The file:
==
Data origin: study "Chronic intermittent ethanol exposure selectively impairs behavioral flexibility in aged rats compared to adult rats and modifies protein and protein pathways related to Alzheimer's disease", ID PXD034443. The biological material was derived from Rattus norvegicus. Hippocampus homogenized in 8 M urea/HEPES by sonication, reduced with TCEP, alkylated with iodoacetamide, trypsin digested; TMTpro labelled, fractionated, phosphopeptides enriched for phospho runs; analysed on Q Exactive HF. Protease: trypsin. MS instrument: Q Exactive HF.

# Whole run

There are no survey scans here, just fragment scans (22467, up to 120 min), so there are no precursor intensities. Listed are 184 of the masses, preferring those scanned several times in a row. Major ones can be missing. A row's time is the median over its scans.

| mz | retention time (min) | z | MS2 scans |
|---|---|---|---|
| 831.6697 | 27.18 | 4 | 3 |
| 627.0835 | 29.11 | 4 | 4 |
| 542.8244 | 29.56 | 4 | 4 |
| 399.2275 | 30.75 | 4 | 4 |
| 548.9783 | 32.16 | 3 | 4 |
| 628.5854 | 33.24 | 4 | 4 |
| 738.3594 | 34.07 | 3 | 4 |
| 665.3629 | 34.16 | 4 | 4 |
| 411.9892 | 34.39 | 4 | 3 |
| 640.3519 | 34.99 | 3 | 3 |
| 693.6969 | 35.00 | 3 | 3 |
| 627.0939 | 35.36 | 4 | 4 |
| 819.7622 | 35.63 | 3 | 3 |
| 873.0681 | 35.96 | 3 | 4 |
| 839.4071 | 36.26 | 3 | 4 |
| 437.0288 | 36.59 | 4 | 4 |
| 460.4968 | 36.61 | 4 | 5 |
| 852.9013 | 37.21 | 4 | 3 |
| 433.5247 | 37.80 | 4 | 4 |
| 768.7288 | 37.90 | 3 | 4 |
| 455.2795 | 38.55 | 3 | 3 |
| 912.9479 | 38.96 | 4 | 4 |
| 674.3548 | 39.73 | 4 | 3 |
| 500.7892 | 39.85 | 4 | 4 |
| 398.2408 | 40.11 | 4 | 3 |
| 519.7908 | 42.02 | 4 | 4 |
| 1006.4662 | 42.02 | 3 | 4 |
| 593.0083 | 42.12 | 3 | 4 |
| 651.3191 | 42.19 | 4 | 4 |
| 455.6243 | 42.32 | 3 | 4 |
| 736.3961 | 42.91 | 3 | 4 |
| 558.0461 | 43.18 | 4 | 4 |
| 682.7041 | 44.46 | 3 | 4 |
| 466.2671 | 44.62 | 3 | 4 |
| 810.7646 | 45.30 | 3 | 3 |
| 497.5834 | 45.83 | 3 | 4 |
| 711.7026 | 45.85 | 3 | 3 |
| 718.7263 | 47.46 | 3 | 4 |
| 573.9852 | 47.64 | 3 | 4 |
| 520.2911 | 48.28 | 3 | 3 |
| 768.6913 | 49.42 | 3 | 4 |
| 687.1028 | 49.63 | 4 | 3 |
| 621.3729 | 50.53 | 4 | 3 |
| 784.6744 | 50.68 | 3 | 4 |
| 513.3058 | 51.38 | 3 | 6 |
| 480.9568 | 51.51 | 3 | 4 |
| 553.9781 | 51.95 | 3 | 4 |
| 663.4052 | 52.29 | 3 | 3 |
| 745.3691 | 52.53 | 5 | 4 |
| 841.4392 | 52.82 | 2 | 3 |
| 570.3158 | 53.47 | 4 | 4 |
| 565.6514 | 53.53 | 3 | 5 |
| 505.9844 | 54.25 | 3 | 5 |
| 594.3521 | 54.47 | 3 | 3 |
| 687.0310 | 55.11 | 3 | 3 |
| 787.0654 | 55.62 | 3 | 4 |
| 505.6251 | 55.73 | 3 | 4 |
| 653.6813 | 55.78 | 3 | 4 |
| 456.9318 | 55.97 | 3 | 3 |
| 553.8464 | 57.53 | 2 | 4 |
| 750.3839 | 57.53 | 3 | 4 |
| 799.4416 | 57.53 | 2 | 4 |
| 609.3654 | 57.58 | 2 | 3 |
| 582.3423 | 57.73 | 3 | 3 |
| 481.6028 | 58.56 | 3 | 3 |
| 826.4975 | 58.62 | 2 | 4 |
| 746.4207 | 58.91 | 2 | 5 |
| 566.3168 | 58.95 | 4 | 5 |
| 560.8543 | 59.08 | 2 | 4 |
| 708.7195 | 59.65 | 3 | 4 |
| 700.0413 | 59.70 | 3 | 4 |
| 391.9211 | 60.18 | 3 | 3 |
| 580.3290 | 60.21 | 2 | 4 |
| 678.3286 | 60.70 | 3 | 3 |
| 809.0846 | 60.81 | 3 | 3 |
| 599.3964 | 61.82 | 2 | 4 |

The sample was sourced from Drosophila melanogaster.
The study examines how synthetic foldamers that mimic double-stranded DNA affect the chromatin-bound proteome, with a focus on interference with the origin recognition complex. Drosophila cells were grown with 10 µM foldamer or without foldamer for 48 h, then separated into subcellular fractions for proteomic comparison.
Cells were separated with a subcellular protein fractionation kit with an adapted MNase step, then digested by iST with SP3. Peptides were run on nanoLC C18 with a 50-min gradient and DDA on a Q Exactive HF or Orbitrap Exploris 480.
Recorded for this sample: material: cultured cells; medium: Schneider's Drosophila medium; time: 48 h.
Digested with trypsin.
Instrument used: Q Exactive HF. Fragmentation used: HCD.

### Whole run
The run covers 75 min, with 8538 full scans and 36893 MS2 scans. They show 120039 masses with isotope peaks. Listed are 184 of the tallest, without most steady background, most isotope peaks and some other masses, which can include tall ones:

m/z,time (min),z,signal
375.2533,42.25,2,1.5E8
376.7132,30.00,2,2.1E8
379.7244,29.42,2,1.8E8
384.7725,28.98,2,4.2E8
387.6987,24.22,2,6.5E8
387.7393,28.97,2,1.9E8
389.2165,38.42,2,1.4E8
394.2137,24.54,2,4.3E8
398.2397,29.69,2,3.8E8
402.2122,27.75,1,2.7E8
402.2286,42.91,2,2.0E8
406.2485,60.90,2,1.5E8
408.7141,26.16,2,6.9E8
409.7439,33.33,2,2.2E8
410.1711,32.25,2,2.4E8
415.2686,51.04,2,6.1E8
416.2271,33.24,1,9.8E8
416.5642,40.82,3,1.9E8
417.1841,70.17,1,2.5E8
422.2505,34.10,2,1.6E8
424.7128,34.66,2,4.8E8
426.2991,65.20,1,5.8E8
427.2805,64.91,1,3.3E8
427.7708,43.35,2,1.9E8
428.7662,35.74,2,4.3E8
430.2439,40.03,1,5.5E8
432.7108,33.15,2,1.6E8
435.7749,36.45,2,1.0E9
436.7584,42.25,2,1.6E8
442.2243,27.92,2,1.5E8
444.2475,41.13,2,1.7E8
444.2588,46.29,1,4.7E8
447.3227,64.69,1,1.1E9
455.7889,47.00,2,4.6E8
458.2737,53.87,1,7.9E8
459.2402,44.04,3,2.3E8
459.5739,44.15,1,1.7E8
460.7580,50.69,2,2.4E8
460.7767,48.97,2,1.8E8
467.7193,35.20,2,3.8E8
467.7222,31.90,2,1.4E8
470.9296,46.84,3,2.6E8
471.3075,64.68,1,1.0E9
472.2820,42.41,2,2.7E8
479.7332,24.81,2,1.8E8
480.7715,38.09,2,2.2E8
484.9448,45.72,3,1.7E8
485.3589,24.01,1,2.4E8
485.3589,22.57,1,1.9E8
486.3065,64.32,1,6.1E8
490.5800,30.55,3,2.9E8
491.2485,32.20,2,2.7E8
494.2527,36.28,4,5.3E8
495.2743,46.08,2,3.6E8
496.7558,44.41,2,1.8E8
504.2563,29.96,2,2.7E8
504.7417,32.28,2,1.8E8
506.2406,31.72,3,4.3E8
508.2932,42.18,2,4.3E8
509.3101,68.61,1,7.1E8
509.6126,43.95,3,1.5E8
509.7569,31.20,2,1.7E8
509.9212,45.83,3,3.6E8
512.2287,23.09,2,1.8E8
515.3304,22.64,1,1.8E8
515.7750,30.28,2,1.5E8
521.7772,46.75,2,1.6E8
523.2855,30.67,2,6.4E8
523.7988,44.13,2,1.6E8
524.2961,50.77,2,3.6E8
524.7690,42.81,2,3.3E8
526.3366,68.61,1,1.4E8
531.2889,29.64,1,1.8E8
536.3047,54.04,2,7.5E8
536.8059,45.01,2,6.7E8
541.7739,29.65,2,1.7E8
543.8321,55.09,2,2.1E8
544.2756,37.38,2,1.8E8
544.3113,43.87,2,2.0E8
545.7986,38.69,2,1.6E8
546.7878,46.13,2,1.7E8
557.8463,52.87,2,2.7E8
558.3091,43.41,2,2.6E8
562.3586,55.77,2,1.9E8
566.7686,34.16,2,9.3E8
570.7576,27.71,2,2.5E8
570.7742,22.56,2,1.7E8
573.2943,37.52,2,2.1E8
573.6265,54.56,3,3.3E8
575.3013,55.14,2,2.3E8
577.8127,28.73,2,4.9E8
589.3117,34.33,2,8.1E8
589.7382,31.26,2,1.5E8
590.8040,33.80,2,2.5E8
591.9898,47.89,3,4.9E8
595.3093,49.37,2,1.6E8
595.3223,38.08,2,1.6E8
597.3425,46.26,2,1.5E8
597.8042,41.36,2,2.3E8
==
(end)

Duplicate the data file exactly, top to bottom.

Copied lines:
Data origin: study "Chronic intermittent ethanol exposure selectively impairs behavioral flexibility in aged rats compared to adult rats and modifies protein and protein pathways related to Alzheimer's disease", ID PXD034443. The biological material was derived from Rattus norvegicus. Hippocampus homogenized in 8 M urea/HEPES by sonication, reduced with TCEP, alkylated with iodoacetamide, trypsin digested; TMTpro labelled, fractionated, phosphopeptides enriched for phospho runs; analysed on Q Exactive HF. Protease: trypsin. MS instrument: Q Exactive HF.

# Whole run

There are no survey scans here, just fragment scans (22467, up to 120 min), so there are no precursor intensities. Listed are 184 of the masses, preferring those scanned several times in a row. Major ones can be missing. A row's time is the median over its scans.

| mz | retention time (min) | z | MS2 scans |
|---|---|---|---|
| 831.6697 | 27.18 | 4 | 3 |
| 627.0835 | 29.11 | 4 | 4 |
| 542.8244 | 29.56 | 4 | 4 |
| 399.2275 | 30.75 | 4 | 4 |
| 548.9783 | 32.16 | 3 | 4 |
| 628.5854 | 33.24 | 4 | 4 |
| 738.3594 | 34.07 | 3 | 4 |
| 665.3629 | 34.16 | 4 | 4 |
| 411.9892 | 34.39 | 4 | 3 |
| 640.3519 | 34.99 | 3 | 3 |
| 693.6969 | 35.00 | 3 | 3 |
| 627.0939 | 35.36 | 4 | 4 |
| 819.7622 | 35.63 | 3 | 3 |
| 873.0681 | 35.96 | 3 | 4 |
| 839.4071 | 36.26 | 3 | 4 |
| 437.0288 | 36.59 | 4 | 4 |
| 460.4968 | 36.61 | 4 | 5 |
| 852.9013 | 37.21 | 4 | 3 |
| 433.5247 | 37.80 | 4 | 4 |
| 768.7288 | 37.90 | 3 | 4 |
| 455.2795 | 38.55 | 3 | 3 |
| 912.9479 | 38.96 | 4 | 4 |
| 674.3548 | 39.73 | 4 | 3 |
| 500.7892 | 39.85 | 4 | 4 |
| 398.2408 | 40.11 | 4 | 3 |
| 519.7908 | 42.02 | 4 | 4 |
| 1006.4662 | 42.02 | 3 | 4 |
| 593.0083 | 42.12 | 3 | 4 |
| 651.3191 | 42.19 | 4 | 4 |
| 455.6243 | 42.32 | 3 | 4 |
| 736.3961 | 42.91 | 3 | 4 |
| 558.0461 | 43.18 | 4 | 4 |
| 682.7041 | 44.46 | 3 | 4 |
| 466.2671 | 44.62 | 3 | 4 |
| 810.7646 | 45.30 | 3 | 3 |
| 497.5834 | 45.83 | 3 | 4 |
| 711.7026 | 45.85 | 3 | 3 |
| 718.7263 | 47.46 | 3 | 4 |
| 573.9852 | 47.64 | 3 | 4 |
| 520.2911 | 48.28 | 3 | 3 |
| 768.6913 | 49.42 | 3 | 4 |
| 687.1028 | 49.63 | 4 | 3 |
| 621.3729 | 50.53 | 4 | 3 |
| 784.6744 | 50.68 | 3 | 4 |
| 513.3058 | 51.38 | 3 | 6 |
| 480.9568 | 51.51 | 3 | 4 |
| 553.9781 | 51.95 | 3 | 4 |
| 663.4052 | 52.29 | 3 | 3 |
| 745.3691 | 52.53 | 5 | 4 |
| 841.4392 | 52.82 | 2 | 3 |
| 570.3158 | 53.47 | 4 | 4 |
| 565.6514 | 53.53 | 3 | 5 |
| 505.9844 | 54.25 | 3 | 5 |
| 594.3521 | 54.47 | 3 | 3 |
| 687.0310 | 55.11 | 3 | 3 |
| 787.0654 | 55.62 | 3 | 4 |
| 505.6251 | 55.73 | 3 | 4 |
| 653.6813 | 55.78 | 3 | 4 |
| 456.9318 | 55.97 | 3 | 3 |
| 553.8464 | 57.53 | 2 | 4 |
| 750.3839 | 57.53 | 3 | 4 |
| 799.4416 | 57.53 | 2 | 4 |
| 609.3654 | 57.58 | 2 | 3 |
| 582.3423 | 57.73 | 3 | 3 |
| 481.6028 | 58.56 | 3 | 3 |
| 826.4975 | 58.62 | 2 | 4 |
| 746.4207 | 58.91 | 2 | 5 |
| 566.3168 | 58.95 | 4 | 5 |
| 560.8543 | 59.08 | 2 | 4 |
| 708.7195 | 59.65 | 3 | 4 |
| 700.0413 | 59.70 | 3 | 4 |
| 391.9211 | 60.18 | 3 | 3 |
| 580.3290 | 60.21 | 2 | 4 |
| 678.3286 | 60.70 | 3 | 3 |
| 809.0846 | 60.81 | 3 | 3 |
| 599.3964 | 61.82 | 2 | 4 |

The sample was sourced from Drosophila melanogaster.
The study examines how synthetic foldamers that mimic double-stranded DNA affect the chromatin-bound proteome, with a focus on interference with the origin recognition complex. Drosophila cells were grown with 10 µM foldamer or without foldamer for 48 h, then separated into subcellular fractions for proteomic comparison.
Cells were separated with a subcellular protein fractionation kit with an adapted MNase step, then digested by iST with SP3. Peptides were run on nanoLC C18 with a 50-min gradient and DDA on a Q Exactive HF or Orbitrap Exploris 480.
Recorded for this sample: material: cultured cells; medium: Schneider's Drosophila medium; time: 48 h.
Digested with trypsin.
Instrument used: Q Exactive HF. Fragmentation used: HCD.

### Whole run
The run covers 75 min, with 8538 full scans and 36893 MS2 scans. They show 120039 masses with isotope peaks. Listed are 184 of the tallest, without most steady background, most isotope peaks and some other masses, which can include tall ones:

m/z,time (min),z,signal
375.2533,42.25,2,1.5E8
376.7132,30.00,2,2.1E8
379.7244,29.42,2,1.8E8
384.7725,28.98,2,4.2E8
387.6987,24.22,2,6.5E8
387.7393,28.97,2,1.9E8
389.2165,38.42,2,1.4E8
394.2137,24.54,2,4.3E8
398.2397,29.69,2,3.8E8
402.2122,27.75,1,2.7E8
402.2286,42.91,2,2.0E8
406.2485,60.90,2,1.5E8
408.7141,26.16,2,6.9E8
409.7439,33.33,2,2.2E8
410.1711,32.25,2,2.4E8
415.2686,51.04,2,6.1E8
416.2271,33.24,1,9.8E8
416.5642,40.82,3,1.9E8
417.1841,70.17,1,2.5E8
422.2505,34.10,2,1.6E8
424.7128,34.66,2,4.8E8
426.2991,65.20,1,5.8E8
427.2805,64.91,1,3.3E8
427.7708,43.35,2,1.9E8
428.7662,35.74,2,4.3E8
430.2439,40.03,1,5.5E8
432.7108,33.15,2,1.6E8
435.7749,36.45,2,1.0E9
436.7584,42.25,2,1.6E8
442.2243,27.92,2,1.5E8
444.2475,41.13,2,1.7E8
444.2588,46.29,1,4.7E8
447.3227,64.69,1,1.1E9
455.7889,47.00,2,4.6E8
458.2737,53.87,1,7.9E8
459.2402,44.04,3,2.3E8
459.5739,44.15,1,1.7E8
460.7580,50.69,2,2.4E8
460.7767,48.97,2,1.8E8
467.7193,35.20,2,3.8E8
467.7222,31.90,2,1.4E8
470.9296,46.84,3,2.6E8
471.3075,64.68,1,1.0E9
472.2820,42.41,2,2.7E8
479.7332,24.81,2,1.8E8
480.7715,38.09,2,2.2E8
484.9448,45.72,3,1.7E8
485.3589,24.01,1,2.4E8
485.3589,22.57,1,1.9E8
486.3065,64.32,1,6.1E8
490.5800,30.55,3,2.9E8
491.2485,32.20,2,2.7E8
494.2527,36.28,4,5.3E8
495.2743,46.08,2,3.6E8
496.7558,44.41,2,1.8E8
504.2563,29.96,2,2.7E8
504.7417,32.28,2,1.8E8
506.2406,31.72,3,4.3E8
508.2932,42.18,2,4.3E8
509.3101,68.61,1,7.1E8
509.6126,43.95,3,1.5E8
509.7569,31.20,2,1.7E8
509.9212,45.83,3,3.6E8
512.2287,23.09,2,1.8E8
515.3304,22.64,1,1.8E8
515.7750,30.28,2,1.5E8
521.7772,46.75,2,1.6E8
523.2855,30.67,2,6.4E8
523.7988,44.13,2,1.6E8
524.2961,50.77,2,3.6E8
524.7690,42.81,2,3.3E8
526.3366,68.61,1,1.4E8
531.2889,29.64,1,1.8E8
536.3047,54.04,2,7.5E8
536.8059,45.01,2,6.7E8
541.7739,29.65,2,1.7E8
543.8321,55.09,2,2.1E8
544.2756,37.38,2,1.8E8
544.3113,43.87,2,2.0E8
545.7986,38.69,2,1.6E8
546.7878,46.13,2,1.7E8
557.8463,52.87,2,2.7E8
558.3091,43.41,2,2.6E8
562.3586,55.77,2,1.9E8
566.7686,34.16,2,9.3E8
570.7576,27.71,2,2.5E8
570.7742,22.56,2,1.7E8
573.2943,37.52,2,2.1E8
573.6265,54.56,3,3.3E8
575.3013,55.14,2,2.3E8
577.8127,28.73,2,4.9E8
589.3117,34.33,2,8.1E8
589.7382,31.26,2,1.5E8
590.8040,33.80,2,2.5E8
591.9898,47.89,3,4.9E8
595.3093,49.37,2,1.6E8
595.3223,38.08,2,1.6E8
597.3425,46.26,2,1.5E8
597.8042,41.36,2,2.3E8